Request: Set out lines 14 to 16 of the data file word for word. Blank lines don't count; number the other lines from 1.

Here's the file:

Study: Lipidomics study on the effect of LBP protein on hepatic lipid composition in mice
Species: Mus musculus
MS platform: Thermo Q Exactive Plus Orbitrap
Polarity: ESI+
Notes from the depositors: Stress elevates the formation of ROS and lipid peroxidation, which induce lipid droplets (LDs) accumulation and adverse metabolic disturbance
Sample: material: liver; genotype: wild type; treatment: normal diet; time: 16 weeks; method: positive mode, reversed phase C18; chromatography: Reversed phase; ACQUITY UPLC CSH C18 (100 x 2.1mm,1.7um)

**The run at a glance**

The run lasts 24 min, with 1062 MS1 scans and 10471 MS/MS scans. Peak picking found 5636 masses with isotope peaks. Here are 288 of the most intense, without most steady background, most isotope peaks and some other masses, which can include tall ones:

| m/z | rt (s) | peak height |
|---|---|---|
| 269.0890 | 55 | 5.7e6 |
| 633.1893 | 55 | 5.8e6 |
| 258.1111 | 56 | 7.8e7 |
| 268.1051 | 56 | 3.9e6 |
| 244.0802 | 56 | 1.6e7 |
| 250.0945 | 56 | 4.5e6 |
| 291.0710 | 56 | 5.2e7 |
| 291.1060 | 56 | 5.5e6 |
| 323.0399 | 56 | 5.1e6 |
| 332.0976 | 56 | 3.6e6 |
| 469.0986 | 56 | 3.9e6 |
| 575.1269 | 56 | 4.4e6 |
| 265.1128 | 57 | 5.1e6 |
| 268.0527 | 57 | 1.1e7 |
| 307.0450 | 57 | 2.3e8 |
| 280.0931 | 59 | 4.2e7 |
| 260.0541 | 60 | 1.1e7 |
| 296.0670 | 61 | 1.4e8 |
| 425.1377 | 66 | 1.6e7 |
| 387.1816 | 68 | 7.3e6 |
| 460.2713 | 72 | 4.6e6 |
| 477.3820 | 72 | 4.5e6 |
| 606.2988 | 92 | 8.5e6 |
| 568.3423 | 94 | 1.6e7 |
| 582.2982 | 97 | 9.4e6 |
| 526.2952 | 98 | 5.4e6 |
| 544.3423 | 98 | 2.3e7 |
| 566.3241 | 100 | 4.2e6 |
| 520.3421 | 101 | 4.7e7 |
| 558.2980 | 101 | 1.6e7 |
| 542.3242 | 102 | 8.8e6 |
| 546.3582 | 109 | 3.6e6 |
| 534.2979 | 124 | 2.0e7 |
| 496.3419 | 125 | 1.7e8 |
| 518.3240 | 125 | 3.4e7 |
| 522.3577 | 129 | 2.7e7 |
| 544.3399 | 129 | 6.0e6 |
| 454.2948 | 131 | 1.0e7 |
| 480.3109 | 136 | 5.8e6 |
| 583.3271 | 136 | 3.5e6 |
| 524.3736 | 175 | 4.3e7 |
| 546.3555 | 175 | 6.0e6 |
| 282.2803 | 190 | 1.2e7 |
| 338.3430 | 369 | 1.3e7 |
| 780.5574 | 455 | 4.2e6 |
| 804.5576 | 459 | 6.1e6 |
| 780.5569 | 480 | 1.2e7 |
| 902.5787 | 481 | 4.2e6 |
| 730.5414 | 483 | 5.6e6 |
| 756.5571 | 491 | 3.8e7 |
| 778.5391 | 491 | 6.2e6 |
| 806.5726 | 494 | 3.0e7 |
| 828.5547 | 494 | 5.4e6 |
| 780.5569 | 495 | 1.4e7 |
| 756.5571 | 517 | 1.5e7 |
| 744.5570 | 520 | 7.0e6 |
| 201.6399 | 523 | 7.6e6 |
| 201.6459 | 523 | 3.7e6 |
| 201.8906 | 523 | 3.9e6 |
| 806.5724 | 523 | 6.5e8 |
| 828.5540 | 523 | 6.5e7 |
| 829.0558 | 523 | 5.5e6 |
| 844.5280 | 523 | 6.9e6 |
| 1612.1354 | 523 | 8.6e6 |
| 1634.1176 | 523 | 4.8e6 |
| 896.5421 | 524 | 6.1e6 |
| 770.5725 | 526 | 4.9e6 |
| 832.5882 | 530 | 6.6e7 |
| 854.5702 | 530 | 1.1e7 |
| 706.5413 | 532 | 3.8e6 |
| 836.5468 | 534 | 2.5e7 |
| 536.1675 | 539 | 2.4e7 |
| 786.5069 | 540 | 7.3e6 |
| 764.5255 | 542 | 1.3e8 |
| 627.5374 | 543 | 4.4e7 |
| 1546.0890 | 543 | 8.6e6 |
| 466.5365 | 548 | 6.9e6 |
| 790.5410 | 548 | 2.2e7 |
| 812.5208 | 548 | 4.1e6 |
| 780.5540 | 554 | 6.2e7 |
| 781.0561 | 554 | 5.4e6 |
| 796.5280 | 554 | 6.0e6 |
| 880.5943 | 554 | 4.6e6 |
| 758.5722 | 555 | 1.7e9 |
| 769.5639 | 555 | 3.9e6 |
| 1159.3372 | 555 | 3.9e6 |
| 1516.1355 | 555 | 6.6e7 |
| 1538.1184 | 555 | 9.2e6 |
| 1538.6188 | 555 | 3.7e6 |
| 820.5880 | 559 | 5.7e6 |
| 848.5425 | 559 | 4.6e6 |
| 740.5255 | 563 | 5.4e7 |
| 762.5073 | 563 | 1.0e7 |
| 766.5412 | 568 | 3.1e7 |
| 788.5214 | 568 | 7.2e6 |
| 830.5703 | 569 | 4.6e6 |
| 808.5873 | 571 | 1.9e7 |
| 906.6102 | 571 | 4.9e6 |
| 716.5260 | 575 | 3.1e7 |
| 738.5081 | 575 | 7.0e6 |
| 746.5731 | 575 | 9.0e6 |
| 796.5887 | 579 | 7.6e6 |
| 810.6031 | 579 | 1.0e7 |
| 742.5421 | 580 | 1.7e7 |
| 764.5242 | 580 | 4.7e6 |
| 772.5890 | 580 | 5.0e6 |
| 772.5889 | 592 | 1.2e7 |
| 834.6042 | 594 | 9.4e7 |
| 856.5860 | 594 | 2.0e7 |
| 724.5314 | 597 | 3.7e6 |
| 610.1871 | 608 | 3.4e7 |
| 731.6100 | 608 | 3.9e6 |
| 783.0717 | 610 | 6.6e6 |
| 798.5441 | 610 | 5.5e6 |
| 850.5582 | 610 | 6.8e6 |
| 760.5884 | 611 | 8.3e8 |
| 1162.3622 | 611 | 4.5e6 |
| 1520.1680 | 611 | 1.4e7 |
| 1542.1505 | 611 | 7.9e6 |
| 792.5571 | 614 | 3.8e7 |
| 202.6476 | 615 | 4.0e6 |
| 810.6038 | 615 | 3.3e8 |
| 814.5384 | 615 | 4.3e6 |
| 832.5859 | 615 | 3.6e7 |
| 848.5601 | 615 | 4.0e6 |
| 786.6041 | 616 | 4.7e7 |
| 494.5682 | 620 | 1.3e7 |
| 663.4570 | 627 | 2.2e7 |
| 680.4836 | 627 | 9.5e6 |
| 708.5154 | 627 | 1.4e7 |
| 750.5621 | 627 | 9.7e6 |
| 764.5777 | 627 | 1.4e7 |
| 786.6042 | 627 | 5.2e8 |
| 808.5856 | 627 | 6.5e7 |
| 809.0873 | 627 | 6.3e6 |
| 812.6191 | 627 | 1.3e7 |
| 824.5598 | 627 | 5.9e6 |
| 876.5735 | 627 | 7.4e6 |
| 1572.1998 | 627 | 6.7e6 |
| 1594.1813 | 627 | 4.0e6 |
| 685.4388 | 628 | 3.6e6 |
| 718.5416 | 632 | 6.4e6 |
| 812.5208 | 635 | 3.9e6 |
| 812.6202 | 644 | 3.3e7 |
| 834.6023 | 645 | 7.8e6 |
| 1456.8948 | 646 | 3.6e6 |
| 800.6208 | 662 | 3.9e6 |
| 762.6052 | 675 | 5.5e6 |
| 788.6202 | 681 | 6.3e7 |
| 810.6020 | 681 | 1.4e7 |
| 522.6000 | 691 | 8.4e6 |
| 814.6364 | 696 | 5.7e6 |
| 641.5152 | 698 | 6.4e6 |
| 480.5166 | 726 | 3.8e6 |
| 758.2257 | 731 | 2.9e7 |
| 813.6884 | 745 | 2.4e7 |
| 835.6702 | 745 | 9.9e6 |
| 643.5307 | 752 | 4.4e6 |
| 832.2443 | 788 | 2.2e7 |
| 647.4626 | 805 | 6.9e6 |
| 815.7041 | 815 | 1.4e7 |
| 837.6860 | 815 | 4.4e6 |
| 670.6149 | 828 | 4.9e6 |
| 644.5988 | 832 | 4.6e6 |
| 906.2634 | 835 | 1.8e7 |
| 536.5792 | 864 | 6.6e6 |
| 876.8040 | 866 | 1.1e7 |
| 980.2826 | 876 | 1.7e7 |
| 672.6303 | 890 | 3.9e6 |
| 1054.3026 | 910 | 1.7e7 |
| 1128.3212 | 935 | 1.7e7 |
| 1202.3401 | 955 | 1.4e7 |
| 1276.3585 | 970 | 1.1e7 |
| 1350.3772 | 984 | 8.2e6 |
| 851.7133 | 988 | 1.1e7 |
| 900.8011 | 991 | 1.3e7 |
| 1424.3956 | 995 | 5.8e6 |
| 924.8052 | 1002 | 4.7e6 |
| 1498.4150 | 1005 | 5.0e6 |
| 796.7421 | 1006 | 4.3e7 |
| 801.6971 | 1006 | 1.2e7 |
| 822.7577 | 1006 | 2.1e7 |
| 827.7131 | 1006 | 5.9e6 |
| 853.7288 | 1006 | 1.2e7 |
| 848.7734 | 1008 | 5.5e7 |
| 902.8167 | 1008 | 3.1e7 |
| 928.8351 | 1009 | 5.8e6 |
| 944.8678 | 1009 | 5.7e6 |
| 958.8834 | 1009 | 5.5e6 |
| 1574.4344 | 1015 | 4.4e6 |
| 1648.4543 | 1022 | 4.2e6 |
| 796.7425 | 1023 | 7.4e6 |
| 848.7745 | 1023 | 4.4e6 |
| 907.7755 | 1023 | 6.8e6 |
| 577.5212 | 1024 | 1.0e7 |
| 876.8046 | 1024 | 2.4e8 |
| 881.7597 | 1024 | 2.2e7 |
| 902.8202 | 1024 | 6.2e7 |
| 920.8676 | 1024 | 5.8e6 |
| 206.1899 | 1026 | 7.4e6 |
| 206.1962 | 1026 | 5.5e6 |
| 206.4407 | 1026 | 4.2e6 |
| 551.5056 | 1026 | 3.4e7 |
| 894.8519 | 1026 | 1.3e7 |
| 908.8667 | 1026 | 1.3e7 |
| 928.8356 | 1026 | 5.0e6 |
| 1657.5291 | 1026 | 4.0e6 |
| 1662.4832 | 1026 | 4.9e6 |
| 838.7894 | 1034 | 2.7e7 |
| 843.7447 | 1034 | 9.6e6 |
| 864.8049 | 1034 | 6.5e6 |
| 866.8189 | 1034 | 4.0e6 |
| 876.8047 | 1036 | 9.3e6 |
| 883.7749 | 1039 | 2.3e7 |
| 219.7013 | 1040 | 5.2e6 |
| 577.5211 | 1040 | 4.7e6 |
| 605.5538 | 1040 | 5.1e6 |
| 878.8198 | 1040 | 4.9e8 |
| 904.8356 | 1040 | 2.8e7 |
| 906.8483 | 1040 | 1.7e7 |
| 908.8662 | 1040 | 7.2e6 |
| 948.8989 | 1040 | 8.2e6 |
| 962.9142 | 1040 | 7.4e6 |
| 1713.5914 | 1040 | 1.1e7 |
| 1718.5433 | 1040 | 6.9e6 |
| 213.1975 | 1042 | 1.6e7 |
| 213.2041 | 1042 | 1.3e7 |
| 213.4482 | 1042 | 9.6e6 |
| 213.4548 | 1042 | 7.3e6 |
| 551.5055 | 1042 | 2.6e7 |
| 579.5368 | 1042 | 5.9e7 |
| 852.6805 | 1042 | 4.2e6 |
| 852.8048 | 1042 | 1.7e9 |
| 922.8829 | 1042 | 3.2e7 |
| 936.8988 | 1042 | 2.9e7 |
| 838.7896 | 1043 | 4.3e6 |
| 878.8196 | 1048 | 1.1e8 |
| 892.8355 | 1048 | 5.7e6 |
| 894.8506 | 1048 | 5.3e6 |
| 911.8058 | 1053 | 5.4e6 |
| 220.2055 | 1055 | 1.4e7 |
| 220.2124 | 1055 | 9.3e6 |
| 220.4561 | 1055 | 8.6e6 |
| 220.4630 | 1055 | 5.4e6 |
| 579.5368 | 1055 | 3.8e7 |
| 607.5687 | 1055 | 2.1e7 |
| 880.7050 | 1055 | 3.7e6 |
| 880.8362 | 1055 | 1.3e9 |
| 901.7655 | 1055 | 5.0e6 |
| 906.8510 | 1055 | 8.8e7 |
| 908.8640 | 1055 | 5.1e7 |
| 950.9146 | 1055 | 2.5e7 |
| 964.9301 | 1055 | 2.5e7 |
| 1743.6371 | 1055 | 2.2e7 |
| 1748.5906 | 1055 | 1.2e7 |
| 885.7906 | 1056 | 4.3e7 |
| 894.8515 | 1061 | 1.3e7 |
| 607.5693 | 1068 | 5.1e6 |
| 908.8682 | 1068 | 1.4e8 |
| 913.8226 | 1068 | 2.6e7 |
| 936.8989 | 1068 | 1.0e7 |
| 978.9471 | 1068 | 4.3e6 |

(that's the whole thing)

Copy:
| 268.1051 | 56 | 3.9e6 |
| 244.0802 | 56 | 1.6e7 |
| 250.0945 | 56 | 4.5e6 |